The Turkish – Syrian tension became the most serious field of social tension (48%)

The Turkish-Syrian tension becomes more and more serious as the years pass. According to the most recent study of İNGEV in May, 48% of the public observes the Turkish-Syrian relationship to be among the tensest social relations. If we are to leave aside the political purposed tensions (between the ruling-opposing parties), the issue constitutes the most significant line of social tension. It has long surpassed the various differences formulated as Turkish-Kurdish, Sunni-Alevi, secular-religious. In addition to the factors such as economic issues and wage competition created inside the unregistered workforce market, the negative language constituted within various spheres in the recent months impact greatly upon the increasing tension. As only 14% of the Syrians consider they are in complete cohesion with the society of Turkey, 59% consider they were only partially able to become cohesive. Cohesion is our most significant issue.

 

40% of the society appreciates the humanitarian approach of Turkey, 12% finds it reasonable for the Syrians to become citizens

In line with the trend of increasing tension, there is a declining trend for appreciating the humanitarian approach Turkey displayed in regards to this issue. 40% appreciate this approach. However, the majority support the idea of Syrians returning to their country. Those who say we have to work on their integration to Turkey constitute a ratio of 17%. An indicator to the negative trend in the perception is the inclination for crime. As it is the general case that the inclination for crime is lower within all refugee communities compared to host country citizens, the statistics in Turkey also do not reveal anything to the contrary of this case. However, 44% of the society believe that they are more inclined towards committing crimes. Another data points out again the distance between the host community and the Syrians. 55% of the society do not want their children to become friends with Syrians. This ratio ranks at the third place following homosexual individuals and groups supporting FETO (Fethullah Gülen Terrorist Organisation).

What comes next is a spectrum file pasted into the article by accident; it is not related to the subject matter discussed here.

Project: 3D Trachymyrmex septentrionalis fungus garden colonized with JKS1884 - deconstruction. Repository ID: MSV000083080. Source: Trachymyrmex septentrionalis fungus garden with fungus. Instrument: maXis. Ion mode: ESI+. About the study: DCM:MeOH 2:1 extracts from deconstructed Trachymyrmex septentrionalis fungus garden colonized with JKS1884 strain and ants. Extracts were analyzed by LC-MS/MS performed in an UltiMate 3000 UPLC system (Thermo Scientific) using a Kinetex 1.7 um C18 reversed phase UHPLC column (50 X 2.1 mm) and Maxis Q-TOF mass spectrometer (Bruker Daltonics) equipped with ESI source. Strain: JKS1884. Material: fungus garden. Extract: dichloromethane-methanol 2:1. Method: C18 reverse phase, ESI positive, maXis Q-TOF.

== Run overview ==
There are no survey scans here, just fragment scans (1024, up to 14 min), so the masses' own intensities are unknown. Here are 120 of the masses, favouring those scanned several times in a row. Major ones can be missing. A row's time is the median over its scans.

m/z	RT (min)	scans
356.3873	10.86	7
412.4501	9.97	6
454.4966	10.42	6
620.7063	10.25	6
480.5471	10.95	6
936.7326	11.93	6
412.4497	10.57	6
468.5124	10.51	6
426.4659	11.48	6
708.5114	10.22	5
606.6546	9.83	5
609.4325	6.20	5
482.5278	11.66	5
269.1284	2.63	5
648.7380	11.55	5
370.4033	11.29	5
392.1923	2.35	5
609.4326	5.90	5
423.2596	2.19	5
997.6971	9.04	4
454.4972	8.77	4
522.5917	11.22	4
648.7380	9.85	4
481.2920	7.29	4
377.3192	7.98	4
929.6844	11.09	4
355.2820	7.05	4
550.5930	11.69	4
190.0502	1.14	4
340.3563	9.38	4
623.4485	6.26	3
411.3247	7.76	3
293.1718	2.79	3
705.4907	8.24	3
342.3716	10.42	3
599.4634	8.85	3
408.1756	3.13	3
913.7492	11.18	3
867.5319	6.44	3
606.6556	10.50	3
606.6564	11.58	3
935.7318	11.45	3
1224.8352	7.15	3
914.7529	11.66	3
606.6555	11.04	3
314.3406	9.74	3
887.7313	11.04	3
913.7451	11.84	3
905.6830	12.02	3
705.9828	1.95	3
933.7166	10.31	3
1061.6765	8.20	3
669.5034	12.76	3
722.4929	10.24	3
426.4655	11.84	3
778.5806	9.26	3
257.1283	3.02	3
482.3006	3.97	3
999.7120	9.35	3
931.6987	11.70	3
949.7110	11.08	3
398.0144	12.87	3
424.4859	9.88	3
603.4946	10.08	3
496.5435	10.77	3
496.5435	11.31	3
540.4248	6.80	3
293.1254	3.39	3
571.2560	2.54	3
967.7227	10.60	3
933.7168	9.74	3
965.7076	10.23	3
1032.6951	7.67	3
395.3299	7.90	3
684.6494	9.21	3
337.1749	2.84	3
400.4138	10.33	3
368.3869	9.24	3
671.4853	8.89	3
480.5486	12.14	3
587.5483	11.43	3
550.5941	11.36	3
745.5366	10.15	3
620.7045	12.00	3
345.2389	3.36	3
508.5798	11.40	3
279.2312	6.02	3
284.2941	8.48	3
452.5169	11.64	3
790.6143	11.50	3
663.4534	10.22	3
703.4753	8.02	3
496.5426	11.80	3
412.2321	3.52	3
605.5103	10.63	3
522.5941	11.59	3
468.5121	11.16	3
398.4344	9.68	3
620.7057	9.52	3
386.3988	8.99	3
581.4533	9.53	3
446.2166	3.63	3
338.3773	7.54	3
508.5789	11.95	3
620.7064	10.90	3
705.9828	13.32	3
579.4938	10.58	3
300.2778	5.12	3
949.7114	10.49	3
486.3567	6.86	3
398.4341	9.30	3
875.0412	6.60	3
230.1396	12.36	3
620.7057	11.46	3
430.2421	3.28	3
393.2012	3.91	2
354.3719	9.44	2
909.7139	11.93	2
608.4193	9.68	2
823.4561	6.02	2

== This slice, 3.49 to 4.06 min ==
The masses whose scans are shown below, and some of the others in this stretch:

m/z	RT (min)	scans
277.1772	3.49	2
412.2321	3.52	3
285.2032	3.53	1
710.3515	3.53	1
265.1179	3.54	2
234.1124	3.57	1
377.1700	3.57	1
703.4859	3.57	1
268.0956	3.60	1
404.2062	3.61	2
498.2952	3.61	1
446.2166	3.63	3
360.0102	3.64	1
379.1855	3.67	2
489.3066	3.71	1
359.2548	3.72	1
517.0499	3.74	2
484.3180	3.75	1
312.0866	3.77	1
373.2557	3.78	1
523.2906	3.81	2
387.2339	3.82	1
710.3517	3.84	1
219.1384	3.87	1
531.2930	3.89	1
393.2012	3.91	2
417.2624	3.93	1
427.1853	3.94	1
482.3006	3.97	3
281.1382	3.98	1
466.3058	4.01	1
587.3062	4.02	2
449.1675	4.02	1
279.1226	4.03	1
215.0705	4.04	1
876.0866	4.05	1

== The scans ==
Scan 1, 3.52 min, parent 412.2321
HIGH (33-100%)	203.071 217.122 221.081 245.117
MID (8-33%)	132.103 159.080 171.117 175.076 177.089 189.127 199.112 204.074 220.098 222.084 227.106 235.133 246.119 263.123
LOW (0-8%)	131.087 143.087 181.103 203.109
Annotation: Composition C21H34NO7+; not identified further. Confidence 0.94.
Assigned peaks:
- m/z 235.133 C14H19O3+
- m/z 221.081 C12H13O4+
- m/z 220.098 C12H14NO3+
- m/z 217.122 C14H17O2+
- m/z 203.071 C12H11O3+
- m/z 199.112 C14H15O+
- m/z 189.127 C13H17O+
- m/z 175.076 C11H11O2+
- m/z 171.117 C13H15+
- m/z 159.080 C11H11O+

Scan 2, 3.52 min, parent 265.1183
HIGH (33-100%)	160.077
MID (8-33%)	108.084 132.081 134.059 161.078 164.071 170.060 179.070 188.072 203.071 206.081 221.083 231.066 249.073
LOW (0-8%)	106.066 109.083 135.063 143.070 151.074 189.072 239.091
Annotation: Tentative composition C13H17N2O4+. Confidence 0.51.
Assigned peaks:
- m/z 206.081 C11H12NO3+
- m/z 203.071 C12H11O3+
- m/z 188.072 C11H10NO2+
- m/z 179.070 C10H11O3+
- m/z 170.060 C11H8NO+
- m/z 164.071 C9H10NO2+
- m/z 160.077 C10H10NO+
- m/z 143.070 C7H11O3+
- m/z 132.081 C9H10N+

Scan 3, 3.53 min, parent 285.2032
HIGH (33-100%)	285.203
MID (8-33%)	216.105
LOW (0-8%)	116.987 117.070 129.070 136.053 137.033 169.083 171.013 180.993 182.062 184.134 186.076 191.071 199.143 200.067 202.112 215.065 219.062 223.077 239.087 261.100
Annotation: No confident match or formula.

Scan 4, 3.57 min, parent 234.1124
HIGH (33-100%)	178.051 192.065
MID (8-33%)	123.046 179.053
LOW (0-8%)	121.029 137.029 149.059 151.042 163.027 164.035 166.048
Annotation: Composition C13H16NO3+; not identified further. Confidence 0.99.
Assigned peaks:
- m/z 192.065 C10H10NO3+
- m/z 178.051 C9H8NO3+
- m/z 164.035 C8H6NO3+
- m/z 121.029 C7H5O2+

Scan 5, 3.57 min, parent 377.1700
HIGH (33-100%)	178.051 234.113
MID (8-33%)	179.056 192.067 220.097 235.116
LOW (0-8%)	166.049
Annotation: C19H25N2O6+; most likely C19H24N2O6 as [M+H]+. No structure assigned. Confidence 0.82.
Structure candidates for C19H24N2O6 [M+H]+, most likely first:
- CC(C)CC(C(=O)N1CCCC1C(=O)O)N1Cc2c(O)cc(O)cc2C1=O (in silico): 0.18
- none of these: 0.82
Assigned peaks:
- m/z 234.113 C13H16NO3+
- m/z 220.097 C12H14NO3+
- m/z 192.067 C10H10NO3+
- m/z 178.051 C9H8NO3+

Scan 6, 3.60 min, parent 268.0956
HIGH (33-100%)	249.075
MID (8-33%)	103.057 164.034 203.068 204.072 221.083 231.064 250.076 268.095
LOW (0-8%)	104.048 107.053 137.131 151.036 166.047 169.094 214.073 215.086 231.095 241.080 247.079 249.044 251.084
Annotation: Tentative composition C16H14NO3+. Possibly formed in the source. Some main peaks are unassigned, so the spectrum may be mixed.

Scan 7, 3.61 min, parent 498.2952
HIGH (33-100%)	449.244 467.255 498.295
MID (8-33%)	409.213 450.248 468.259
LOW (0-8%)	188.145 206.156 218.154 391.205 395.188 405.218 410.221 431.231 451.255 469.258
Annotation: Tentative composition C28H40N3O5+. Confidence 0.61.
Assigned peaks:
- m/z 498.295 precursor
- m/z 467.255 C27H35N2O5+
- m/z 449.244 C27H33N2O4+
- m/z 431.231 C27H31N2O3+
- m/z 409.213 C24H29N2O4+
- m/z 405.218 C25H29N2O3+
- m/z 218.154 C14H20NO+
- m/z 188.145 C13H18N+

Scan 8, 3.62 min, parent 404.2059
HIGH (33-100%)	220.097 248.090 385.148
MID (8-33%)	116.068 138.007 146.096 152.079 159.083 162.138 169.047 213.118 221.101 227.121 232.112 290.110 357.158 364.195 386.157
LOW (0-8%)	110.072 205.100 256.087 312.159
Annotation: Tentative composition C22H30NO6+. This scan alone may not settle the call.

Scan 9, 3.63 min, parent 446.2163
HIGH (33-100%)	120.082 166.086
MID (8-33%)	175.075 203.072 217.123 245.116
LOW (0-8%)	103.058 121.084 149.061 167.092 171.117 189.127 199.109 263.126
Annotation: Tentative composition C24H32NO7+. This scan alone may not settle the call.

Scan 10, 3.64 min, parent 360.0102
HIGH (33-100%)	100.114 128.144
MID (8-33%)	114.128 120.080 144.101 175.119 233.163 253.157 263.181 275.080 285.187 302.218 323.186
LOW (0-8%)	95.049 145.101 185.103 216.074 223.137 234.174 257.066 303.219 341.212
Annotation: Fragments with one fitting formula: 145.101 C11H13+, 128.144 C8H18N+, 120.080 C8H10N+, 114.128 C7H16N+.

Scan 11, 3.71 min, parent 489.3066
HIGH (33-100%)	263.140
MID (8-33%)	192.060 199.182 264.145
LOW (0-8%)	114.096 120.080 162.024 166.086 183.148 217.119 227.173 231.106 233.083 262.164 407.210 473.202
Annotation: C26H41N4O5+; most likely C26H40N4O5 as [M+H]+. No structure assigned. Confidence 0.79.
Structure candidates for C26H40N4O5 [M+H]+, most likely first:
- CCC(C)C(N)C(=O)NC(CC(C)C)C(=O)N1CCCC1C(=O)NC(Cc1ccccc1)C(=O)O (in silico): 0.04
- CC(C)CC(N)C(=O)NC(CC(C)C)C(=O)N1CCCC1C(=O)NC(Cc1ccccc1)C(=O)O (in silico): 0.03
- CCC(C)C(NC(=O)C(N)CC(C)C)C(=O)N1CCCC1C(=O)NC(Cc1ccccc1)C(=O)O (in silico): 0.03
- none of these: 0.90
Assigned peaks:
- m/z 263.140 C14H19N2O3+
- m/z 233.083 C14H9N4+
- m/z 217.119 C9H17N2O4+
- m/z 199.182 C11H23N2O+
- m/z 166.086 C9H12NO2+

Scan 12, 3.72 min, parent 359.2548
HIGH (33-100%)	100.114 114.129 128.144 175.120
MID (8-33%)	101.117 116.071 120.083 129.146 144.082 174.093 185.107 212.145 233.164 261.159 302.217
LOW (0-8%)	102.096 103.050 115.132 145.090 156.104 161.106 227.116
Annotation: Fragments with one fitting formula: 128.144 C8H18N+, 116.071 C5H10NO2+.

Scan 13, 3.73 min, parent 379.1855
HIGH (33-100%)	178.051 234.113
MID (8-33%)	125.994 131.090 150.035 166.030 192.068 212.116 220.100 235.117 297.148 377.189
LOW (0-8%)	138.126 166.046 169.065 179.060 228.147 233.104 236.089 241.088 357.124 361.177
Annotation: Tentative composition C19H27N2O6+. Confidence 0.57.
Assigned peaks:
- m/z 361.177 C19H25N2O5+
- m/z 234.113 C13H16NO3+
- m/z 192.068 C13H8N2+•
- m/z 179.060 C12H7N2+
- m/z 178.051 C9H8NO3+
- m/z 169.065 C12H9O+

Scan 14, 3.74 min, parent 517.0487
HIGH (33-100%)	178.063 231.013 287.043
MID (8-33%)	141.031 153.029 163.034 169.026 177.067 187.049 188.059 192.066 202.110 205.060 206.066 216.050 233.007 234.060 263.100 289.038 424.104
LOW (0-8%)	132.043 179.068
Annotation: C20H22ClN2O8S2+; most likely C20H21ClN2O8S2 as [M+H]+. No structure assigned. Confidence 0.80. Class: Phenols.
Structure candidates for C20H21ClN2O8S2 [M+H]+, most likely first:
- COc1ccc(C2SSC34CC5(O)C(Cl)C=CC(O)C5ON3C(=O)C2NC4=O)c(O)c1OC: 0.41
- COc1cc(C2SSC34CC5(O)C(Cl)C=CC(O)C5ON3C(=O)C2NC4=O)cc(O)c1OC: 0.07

The issue should be handled with a humanitarian perspective

On one hand the Syrians that we live with and will live with and on the other hand the increasing tension reveal that a fault line of great significance for the future of our country is being formed. We have to become aware in time and through realistic policies we should prevent the formation of a heap of issues that will consume our country’s energy. We should be able to ensure through the maturity of a host country that the Syrians integrate into the life and culture of our country and their presence to become not a burden but a source of new diversity and energy. We should not permit formation of a Turkish – Syrian conflict like the formation of the Turkish – Kurdish issue in the past times. We should support cohesion not hostility in our cities, neighbourhoods and streets. Political preferences, positions and arguments should not forestall human development principles.

We should use the language of cohesion against othering and antagonising

The issue of the Syrians in our country requires first of all taking stance in line with humanitarian principles instead of making comments based on political positions. The attitudes and acts that collectively criminalise and antagonise religious or ethnic groups as a whole had been determinative in experiencing many painful incidents in the history of the world and of our country. The language used by the persons and organisations that have the possibility of influencing the public to be in support of cohesion is one of the most significant ways to prevent tensions.

We invite all political parties, media organisations, opinion leaders, and all who declare opinion in regards to the issue to use a language that alleviates tensions and supports social cohesion.